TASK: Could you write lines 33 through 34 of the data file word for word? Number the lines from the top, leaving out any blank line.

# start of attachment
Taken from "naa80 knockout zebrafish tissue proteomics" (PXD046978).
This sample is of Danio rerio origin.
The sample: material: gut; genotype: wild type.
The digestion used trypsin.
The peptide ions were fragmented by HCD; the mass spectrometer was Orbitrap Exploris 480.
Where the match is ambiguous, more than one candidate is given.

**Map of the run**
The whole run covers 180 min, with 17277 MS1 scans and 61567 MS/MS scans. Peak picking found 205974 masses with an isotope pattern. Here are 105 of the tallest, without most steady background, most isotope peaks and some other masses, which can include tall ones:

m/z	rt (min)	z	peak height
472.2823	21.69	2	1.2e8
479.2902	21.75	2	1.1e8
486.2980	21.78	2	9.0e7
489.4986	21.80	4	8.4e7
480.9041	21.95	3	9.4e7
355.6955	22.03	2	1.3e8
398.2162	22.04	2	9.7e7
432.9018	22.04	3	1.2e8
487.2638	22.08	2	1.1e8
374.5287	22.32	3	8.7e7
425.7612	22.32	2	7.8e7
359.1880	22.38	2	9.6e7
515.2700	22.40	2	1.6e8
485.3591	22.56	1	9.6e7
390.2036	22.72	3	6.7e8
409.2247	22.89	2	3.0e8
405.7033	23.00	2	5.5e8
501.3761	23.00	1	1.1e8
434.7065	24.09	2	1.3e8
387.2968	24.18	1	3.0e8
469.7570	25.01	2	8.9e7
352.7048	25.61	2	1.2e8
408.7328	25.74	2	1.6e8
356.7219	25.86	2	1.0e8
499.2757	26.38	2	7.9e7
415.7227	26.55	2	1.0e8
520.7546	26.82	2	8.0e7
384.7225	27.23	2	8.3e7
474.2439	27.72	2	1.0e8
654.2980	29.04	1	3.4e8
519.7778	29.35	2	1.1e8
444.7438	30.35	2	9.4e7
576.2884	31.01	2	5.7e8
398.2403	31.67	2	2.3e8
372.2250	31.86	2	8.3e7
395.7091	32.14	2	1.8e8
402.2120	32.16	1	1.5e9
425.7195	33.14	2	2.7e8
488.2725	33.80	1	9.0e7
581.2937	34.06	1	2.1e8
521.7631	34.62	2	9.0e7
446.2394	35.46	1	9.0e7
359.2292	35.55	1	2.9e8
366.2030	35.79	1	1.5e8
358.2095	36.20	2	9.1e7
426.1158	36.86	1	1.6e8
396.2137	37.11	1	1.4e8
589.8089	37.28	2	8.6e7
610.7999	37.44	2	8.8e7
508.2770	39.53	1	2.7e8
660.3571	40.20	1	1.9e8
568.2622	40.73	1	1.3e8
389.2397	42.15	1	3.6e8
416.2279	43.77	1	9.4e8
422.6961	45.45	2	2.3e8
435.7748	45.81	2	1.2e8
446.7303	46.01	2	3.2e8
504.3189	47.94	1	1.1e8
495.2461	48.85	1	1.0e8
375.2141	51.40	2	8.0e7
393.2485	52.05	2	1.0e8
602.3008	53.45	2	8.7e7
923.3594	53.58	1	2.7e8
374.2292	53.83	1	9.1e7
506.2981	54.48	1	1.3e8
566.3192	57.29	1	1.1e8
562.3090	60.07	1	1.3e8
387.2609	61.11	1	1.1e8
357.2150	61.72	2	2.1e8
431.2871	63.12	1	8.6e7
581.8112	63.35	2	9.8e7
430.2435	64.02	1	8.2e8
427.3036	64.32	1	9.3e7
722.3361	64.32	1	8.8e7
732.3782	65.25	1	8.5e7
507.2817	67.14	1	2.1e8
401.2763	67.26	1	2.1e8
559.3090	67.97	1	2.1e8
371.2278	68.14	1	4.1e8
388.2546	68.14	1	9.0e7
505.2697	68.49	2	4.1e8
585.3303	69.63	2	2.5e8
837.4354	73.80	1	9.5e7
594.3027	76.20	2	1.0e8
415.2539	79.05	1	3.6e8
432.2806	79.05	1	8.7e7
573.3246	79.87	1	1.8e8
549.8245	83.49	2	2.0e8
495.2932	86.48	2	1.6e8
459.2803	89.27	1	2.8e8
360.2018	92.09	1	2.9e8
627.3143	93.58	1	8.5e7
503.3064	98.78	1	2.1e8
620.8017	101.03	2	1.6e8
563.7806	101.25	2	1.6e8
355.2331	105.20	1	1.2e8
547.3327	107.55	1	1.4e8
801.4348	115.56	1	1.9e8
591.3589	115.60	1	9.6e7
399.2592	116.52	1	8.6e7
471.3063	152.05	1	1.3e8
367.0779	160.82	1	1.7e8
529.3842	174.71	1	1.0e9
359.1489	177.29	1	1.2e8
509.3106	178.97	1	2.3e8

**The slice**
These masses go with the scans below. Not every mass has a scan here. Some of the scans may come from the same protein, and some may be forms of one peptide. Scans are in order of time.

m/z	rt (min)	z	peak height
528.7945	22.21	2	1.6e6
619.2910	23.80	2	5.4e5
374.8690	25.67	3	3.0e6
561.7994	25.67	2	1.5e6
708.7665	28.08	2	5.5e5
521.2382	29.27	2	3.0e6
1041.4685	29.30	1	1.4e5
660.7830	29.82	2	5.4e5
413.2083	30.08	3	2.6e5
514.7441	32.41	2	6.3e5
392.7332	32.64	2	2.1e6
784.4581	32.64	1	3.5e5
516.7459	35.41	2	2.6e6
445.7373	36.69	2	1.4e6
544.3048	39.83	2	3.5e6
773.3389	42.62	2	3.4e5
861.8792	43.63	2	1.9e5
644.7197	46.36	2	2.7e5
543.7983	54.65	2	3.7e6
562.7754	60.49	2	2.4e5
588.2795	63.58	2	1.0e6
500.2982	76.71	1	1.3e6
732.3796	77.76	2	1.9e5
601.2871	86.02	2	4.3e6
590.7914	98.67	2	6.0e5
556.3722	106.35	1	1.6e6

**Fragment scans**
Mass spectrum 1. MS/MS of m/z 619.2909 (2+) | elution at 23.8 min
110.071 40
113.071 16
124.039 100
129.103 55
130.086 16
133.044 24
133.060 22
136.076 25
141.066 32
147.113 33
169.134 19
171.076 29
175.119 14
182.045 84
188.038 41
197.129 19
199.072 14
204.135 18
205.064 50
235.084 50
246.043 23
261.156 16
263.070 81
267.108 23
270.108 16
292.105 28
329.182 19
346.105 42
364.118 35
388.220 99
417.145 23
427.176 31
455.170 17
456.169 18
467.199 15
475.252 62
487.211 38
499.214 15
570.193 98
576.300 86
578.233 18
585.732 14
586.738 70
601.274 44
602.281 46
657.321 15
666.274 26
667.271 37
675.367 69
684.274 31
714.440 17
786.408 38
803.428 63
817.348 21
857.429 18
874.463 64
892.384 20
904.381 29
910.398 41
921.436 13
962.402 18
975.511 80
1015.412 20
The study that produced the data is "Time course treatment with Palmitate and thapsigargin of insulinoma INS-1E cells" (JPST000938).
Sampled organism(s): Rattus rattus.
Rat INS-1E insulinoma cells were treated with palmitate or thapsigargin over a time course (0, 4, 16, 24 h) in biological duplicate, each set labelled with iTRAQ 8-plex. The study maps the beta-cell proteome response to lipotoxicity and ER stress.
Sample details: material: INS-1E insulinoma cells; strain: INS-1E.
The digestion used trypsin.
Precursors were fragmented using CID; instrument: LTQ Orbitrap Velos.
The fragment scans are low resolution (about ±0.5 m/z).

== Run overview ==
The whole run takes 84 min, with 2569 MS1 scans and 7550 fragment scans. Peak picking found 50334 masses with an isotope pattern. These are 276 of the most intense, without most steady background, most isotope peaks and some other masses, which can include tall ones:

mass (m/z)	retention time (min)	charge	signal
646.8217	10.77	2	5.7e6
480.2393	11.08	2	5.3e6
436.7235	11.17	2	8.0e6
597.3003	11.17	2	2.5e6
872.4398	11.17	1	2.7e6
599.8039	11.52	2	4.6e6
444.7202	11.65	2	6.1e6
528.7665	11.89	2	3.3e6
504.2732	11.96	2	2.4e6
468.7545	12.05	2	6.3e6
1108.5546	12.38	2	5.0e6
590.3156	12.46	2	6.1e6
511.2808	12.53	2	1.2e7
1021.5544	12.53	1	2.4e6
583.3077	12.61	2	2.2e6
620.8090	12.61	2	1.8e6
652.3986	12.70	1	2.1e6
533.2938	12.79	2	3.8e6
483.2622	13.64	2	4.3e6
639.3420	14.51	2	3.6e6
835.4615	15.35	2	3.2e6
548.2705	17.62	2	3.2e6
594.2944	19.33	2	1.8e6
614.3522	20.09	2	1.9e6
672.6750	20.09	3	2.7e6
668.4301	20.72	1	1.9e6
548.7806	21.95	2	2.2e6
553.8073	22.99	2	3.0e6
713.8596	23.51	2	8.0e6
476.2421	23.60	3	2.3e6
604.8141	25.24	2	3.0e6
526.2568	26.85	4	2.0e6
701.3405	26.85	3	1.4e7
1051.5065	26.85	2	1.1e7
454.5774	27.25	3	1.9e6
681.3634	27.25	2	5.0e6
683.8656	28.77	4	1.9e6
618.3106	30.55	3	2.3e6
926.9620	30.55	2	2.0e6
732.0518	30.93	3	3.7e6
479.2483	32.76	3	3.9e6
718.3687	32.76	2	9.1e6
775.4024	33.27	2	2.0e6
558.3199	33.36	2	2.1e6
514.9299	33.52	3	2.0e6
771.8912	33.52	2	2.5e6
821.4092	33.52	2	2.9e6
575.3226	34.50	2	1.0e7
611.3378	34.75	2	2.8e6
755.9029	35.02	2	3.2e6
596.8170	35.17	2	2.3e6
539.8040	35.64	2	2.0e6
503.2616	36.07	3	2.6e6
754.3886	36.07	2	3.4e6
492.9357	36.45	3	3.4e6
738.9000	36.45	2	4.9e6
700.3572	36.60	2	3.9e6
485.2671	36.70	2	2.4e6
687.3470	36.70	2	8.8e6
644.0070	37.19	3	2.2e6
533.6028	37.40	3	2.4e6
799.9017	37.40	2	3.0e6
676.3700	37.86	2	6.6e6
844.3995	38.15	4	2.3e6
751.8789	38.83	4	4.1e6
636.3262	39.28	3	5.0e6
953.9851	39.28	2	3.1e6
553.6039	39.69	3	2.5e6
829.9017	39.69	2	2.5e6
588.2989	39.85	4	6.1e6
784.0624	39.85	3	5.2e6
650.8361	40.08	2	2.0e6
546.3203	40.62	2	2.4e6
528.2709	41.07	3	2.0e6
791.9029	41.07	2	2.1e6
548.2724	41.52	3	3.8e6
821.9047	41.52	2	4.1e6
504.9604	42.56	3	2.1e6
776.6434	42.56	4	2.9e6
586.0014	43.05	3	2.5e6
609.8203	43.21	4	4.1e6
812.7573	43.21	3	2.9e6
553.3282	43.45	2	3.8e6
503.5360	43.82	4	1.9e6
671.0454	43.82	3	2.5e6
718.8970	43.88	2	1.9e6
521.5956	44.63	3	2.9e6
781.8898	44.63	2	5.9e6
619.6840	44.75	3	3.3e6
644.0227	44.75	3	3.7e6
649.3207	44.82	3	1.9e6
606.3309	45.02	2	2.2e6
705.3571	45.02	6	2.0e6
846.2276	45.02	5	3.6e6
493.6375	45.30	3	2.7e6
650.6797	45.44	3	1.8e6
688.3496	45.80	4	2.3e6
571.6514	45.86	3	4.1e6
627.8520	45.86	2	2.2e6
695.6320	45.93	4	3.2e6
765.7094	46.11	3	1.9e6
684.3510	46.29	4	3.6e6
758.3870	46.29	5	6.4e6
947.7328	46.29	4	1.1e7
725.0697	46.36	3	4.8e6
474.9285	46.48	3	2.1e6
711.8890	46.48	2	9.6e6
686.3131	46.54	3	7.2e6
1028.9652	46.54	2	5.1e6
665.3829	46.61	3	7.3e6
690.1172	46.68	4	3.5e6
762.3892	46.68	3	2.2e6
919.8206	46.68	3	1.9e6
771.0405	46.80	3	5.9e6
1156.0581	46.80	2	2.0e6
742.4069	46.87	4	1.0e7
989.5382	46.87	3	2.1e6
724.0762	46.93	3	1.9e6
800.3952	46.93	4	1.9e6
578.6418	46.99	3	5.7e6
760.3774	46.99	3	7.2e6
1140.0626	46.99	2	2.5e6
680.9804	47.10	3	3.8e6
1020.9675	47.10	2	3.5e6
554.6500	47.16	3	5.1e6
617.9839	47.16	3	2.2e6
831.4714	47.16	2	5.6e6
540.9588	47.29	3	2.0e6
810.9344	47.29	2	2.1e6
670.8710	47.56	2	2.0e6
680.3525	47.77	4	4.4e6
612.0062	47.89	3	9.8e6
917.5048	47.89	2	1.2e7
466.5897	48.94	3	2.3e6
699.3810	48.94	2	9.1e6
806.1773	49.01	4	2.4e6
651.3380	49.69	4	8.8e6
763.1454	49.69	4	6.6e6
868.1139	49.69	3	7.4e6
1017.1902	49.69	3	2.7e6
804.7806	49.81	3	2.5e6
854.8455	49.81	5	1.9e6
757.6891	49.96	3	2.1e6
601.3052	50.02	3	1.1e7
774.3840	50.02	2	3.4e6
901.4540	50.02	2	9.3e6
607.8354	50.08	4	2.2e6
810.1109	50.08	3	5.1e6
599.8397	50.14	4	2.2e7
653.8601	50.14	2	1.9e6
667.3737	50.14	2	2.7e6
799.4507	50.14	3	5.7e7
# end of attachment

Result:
356.7219	25.86	2	1.0e8
499.2757	26.38	2	7.9e7